From the moment the Europa League draw was made Tottenham Hotspur versus Lazio brought one person to mind: Paul Gascoigne, the midfield maestro and one-time clown prince of English football, who represented both clubs with such flair and passion.

Gascoigne was invited to attend here at White Hart Lane but declined on personal grounds and instead was simply remembered in song by both sets of supporters. The spectacle might have benefited from his presence. Instead, a tight, technical and ultimately fractious encounter failed to spark and it was undermined in the second half by more sinister interventions from the Lazio end of the stadium.

As monkey chants were directed at Jermain Defoe, the stand-in captain Aaron Lennon and the substitute Andros Townsend, the action felt increasingly incidental as sense was attempted to be made of the senseless. On the football side, however, Tottenham were left to rue two terrible decisions that denied them what might have been the decisive goal.

In an even first half the home debutant Clint Dempsey timed his run to meet Gareth Bale's cross and direct a stooping header past Federico Marchetti. He was pulled back, though, for offside which, replays showed, was the wrong call from the assistant referee. Dempsey had been level with the last man.

Tottenham took charge in the second half and, after a gaggle of chances, felt they had fashioned the breakthrough from a Bale corner. Stefano Mauri lost his bearings and Steven Caulker rose to power home a towering header. Inexplicably the Romanian referee, Ovidiu Alin Hategan, felt that Caulker had levered himself up illegally. If anything, Mauri had tried to back into him.

Lazio flickered in the first half through Miroslav Klose and rattled the woodwork through Alvaro González's sumptuous volley. But they went into their shells as the tie wore on. If only the minority of their supporters had done likewise. Michel Platini, the Uefa president, was part of the crowd and would surely have felt the discomfort.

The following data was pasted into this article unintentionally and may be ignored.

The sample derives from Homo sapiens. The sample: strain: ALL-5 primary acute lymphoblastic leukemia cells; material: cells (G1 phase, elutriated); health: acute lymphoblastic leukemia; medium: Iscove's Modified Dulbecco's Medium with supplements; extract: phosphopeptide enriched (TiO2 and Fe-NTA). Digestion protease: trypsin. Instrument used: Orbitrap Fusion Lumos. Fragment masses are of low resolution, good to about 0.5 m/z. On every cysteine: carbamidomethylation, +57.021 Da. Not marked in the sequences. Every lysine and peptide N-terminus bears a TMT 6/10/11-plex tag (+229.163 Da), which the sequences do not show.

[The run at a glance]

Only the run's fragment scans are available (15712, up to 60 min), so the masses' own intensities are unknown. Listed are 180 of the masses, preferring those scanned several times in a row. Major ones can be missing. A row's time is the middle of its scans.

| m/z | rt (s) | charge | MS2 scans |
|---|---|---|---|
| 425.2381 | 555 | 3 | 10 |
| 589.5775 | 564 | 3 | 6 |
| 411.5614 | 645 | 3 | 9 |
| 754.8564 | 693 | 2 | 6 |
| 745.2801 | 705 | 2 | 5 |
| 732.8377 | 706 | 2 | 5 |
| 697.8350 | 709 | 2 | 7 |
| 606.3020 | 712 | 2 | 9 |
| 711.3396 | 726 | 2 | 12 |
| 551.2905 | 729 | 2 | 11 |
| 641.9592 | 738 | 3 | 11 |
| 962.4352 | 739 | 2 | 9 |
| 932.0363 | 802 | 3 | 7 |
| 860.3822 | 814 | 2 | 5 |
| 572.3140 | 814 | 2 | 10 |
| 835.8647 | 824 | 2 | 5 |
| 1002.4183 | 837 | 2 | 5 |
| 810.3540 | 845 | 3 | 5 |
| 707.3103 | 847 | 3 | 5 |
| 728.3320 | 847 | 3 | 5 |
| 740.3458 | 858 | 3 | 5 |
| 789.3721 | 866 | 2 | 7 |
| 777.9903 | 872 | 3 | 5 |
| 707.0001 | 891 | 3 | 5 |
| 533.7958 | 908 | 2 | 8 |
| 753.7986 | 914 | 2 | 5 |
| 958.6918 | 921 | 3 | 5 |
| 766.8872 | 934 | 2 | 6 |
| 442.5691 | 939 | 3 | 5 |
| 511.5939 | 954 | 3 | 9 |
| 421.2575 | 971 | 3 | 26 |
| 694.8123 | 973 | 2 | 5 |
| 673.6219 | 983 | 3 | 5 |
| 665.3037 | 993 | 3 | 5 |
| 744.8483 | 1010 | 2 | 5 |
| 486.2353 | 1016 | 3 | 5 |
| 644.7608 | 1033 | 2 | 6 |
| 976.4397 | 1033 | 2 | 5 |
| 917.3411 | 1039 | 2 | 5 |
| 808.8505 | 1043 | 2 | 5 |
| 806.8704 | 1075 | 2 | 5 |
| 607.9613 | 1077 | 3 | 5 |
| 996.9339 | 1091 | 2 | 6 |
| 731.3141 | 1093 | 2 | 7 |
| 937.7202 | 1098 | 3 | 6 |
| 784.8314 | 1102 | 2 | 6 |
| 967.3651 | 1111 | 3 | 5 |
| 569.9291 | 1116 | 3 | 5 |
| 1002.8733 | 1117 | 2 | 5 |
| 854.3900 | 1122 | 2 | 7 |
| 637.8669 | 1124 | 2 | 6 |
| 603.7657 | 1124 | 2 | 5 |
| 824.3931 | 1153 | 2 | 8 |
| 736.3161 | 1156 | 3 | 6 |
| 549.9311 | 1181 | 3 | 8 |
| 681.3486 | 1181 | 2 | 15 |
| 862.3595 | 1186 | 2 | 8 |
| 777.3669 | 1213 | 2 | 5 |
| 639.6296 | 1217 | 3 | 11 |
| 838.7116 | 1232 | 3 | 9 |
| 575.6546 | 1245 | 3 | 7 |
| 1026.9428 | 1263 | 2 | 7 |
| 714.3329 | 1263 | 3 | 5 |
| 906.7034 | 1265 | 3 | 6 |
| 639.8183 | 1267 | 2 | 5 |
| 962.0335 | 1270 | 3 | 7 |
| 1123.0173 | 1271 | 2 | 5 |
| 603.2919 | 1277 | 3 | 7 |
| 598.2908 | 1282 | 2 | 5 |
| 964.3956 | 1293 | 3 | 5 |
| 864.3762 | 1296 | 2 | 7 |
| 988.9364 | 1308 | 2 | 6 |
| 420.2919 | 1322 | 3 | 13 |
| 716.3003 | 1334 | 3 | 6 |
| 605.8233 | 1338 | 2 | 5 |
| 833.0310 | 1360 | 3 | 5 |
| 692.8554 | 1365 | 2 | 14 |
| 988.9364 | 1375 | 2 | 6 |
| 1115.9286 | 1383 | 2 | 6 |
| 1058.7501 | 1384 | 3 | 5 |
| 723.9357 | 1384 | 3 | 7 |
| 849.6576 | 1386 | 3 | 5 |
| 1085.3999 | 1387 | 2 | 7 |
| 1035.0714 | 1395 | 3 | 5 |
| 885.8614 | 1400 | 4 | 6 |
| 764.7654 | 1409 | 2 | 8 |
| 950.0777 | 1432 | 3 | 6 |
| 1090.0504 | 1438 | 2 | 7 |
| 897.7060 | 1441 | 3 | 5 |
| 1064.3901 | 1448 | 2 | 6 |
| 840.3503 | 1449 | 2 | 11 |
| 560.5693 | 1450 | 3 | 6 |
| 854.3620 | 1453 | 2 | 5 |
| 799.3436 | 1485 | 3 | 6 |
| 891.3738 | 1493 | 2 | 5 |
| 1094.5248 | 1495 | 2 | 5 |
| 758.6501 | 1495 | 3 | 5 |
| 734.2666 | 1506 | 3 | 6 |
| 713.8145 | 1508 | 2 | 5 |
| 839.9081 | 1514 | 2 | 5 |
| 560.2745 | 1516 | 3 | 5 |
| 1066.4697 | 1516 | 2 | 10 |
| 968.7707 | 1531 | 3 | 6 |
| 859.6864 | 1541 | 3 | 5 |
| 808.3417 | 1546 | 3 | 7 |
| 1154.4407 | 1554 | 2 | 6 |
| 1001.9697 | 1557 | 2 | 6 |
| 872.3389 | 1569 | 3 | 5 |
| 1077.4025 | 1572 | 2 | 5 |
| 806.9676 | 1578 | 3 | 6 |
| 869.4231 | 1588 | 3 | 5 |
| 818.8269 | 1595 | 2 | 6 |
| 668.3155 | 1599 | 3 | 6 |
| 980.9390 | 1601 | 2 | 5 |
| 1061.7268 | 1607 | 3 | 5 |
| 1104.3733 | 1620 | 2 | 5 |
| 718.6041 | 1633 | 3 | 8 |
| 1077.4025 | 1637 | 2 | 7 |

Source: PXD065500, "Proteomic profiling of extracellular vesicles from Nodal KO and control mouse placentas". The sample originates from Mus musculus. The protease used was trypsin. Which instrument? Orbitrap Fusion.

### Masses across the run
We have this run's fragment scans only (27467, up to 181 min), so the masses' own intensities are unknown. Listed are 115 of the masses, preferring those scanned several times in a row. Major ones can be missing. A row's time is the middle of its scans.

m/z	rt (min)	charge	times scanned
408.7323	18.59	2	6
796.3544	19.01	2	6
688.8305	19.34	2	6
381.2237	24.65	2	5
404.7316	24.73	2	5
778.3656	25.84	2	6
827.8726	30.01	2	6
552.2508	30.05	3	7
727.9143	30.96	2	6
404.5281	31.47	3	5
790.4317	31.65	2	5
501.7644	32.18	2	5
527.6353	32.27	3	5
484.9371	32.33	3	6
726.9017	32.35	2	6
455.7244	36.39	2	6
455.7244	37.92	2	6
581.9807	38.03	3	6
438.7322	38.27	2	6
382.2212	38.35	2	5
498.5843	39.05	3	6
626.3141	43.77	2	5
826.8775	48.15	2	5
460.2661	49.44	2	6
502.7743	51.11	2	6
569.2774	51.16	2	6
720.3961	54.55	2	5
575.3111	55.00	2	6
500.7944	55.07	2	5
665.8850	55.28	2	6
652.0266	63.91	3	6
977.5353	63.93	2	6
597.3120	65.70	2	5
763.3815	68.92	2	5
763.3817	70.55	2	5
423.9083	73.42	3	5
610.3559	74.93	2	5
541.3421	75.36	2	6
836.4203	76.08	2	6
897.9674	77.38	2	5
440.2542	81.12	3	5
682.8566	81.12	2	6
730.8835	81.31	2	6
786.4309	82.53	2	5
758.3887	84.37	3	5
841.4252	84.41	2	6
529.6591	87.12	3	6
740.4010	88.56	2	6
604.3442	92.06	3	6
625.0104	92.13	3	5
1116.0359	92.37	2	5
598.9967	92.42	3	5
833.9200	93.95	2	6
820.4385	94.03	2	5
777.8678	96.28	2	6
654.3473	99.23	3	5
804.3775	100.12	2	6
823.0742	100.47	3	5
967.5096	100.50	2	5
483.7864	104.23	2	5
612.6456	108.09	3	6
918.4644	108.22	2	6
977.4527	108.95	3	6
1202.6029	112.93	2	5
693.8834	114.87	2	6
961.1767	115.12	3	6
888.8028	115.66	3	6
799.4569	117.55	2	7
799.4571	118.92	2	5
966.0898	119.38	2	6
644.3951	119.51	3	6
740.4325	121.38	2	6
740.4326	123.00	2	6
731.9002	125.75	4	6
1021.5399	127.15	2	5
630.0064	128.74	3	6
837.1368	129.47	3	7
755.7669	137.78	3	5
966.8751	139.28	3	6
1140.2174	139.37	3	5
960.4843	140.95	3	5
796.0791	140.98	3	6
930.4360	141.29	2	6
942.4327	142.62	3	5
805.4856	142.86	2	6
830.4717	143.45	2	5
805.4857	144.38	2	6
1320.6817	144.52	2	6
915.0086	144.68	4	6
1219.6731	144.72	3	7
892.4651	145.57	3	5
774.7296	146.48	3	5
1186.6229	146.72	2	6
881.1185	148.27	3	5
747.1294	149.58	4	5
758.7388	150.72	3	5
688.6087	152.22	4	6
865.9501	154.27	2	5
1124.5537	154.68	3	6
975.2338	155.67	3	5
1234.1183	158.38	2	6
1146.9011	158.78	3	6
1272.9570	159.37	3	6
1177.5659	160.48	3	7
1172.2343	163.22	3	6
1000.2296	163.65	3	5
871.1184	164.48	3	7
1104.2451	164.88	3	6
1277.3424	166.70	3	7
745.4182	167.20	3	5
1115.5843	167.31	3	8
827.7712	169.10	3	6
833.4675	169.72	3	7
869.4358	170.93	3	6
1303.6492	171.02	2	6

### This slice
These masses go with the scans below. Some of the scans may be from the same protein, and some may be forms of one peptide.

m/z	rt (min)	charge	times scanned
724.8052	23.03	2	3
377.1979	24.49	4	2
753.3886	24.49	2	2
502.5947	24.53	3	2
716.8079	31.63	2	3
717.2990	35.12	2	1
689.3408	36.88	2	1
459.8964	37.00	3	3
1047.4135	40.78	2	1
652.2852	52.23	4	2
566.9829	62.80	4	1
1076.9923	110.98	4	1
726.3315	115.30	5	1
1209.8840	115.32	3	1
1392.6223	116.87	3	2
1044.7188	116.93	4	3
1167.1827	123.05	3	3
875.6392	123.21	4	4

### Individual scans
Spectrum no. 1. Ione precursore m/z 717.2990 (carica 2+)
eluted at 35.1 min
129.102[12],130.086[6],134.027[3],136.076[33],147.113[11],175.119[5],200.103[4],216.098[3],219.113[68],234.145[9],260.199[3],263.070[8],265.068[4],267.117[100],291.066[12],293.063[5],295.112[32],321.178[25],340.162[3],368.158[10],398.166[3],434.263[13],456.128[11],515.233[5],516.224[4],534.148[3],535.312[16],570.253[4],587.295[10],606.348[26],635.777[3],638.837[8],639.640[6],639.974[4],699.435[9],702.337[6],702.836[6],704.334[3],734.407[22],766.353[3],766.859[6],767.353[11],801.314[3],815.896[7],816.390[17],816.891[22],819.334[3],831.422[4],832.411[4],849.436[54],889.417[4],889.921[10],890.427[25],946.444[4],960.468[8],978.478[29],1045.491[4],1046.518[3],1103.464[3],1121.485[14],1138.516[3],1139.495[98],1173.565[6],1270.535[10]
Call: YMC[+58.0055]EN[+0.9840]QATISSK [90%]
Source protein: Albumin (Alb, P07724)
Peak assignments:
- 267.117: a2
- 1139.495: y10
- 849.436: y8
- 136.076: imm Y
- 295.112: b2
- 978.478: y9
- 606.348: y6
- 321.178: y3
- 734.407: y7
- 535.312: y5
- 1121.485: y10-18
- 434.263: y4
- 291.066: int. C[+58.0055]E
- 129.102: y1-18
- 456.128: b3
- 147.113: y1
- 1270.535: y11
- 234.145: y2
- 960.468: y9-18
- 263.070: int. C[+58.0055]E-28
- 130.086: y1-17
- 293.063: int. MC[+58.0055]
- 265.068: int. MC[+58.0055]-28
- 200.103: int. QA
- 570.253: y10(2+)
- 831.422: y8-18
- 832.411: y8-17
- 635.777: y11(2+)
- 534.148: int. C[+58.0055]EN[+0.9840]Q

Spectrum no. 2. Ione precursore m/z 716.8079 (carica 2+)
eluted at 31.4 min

It was an evening that promised much but, ultimately, left a hollow feeling. Lazio were true to unforgiving Serie A stereotype; their defending became of the stronger arm variety as the second half progressed and, in injury time, the substitute Ederson crashed late into Kyle Naughton to leave the Tottenham full-back in a heap. He was helped across the field at full-time.

Tottenham remain a work in progress and it was significant to hear the manager, André Villas-Boas, bring up the late completion of the club's summer transfer window business. "You have to understand that our market was done late," he said. "Players are still getting to know each other on the pitch."

When there are so many new faces it is inevitable that an instinctive understanding will be lacking, no matter how meticulously Villas-Boas drills them on the training ground. If Caulker and Naughton were taken into account, both players who spent last season away from Tottenham on loan, Villas-Boas's line-up had six new players.

The Portuguese's style, though, already feels more patient and probing and against Lazio, who played with an extra midfielder and were not as expansive as they have been in Serie A so far this season, it was not a surprise that the tie was cagey.

Bale spurned a clear chance in the 18th minute after Lennon, played in by Defoe, had stood up a cross to the back post. Bale had space but he failed to muster zip on his header and Marchetti had a routine tip-over. The first flash of footballing controversy came when Dempsey flung himself at Bale's cross. The dream goal, though, was ruled out. "I thought I'd opened my account but that's the way it goes, sometimes," he said.

Klose had three sightings of goal in the first half, without any of them being clear-cut. But the moment to illuminate the evening was provided by González on 41 minutes. He swooped on to Jan Vertonghen's clearing header, which lacked distance, and unfurled a magnificent volley that beat the debutant Tottenham goalkeeper Hugo Lloris only to rebound off the crossbar.

Tottenham were the better team in the second half and they had the chances. Defoe again slipped Lennon through, to ask another question of his end product and, as Lazio's defenders converged, he felt contact and there was the hint of a penalty. Lennon got up and in the ensuing mêlée, Dempsey tried to force the ball home but Lazio scrambled clear. Sandro directed a free header wide from a Bale free-kick but it was Caulker who came the closest.

"You don't see anything from Caulker to suggest the foul," said Villas-Boas, who has great affection for this competition, which he won with Porto in 2011.

"Mauri is one of the strongest players in the air and Caulker beat him. The disappointment comes from that and obviously Dempsey's goal. Because of mistakes from the referee we could not get the goals that we deserved. But we take the point against a team that has been performing very well in Italy."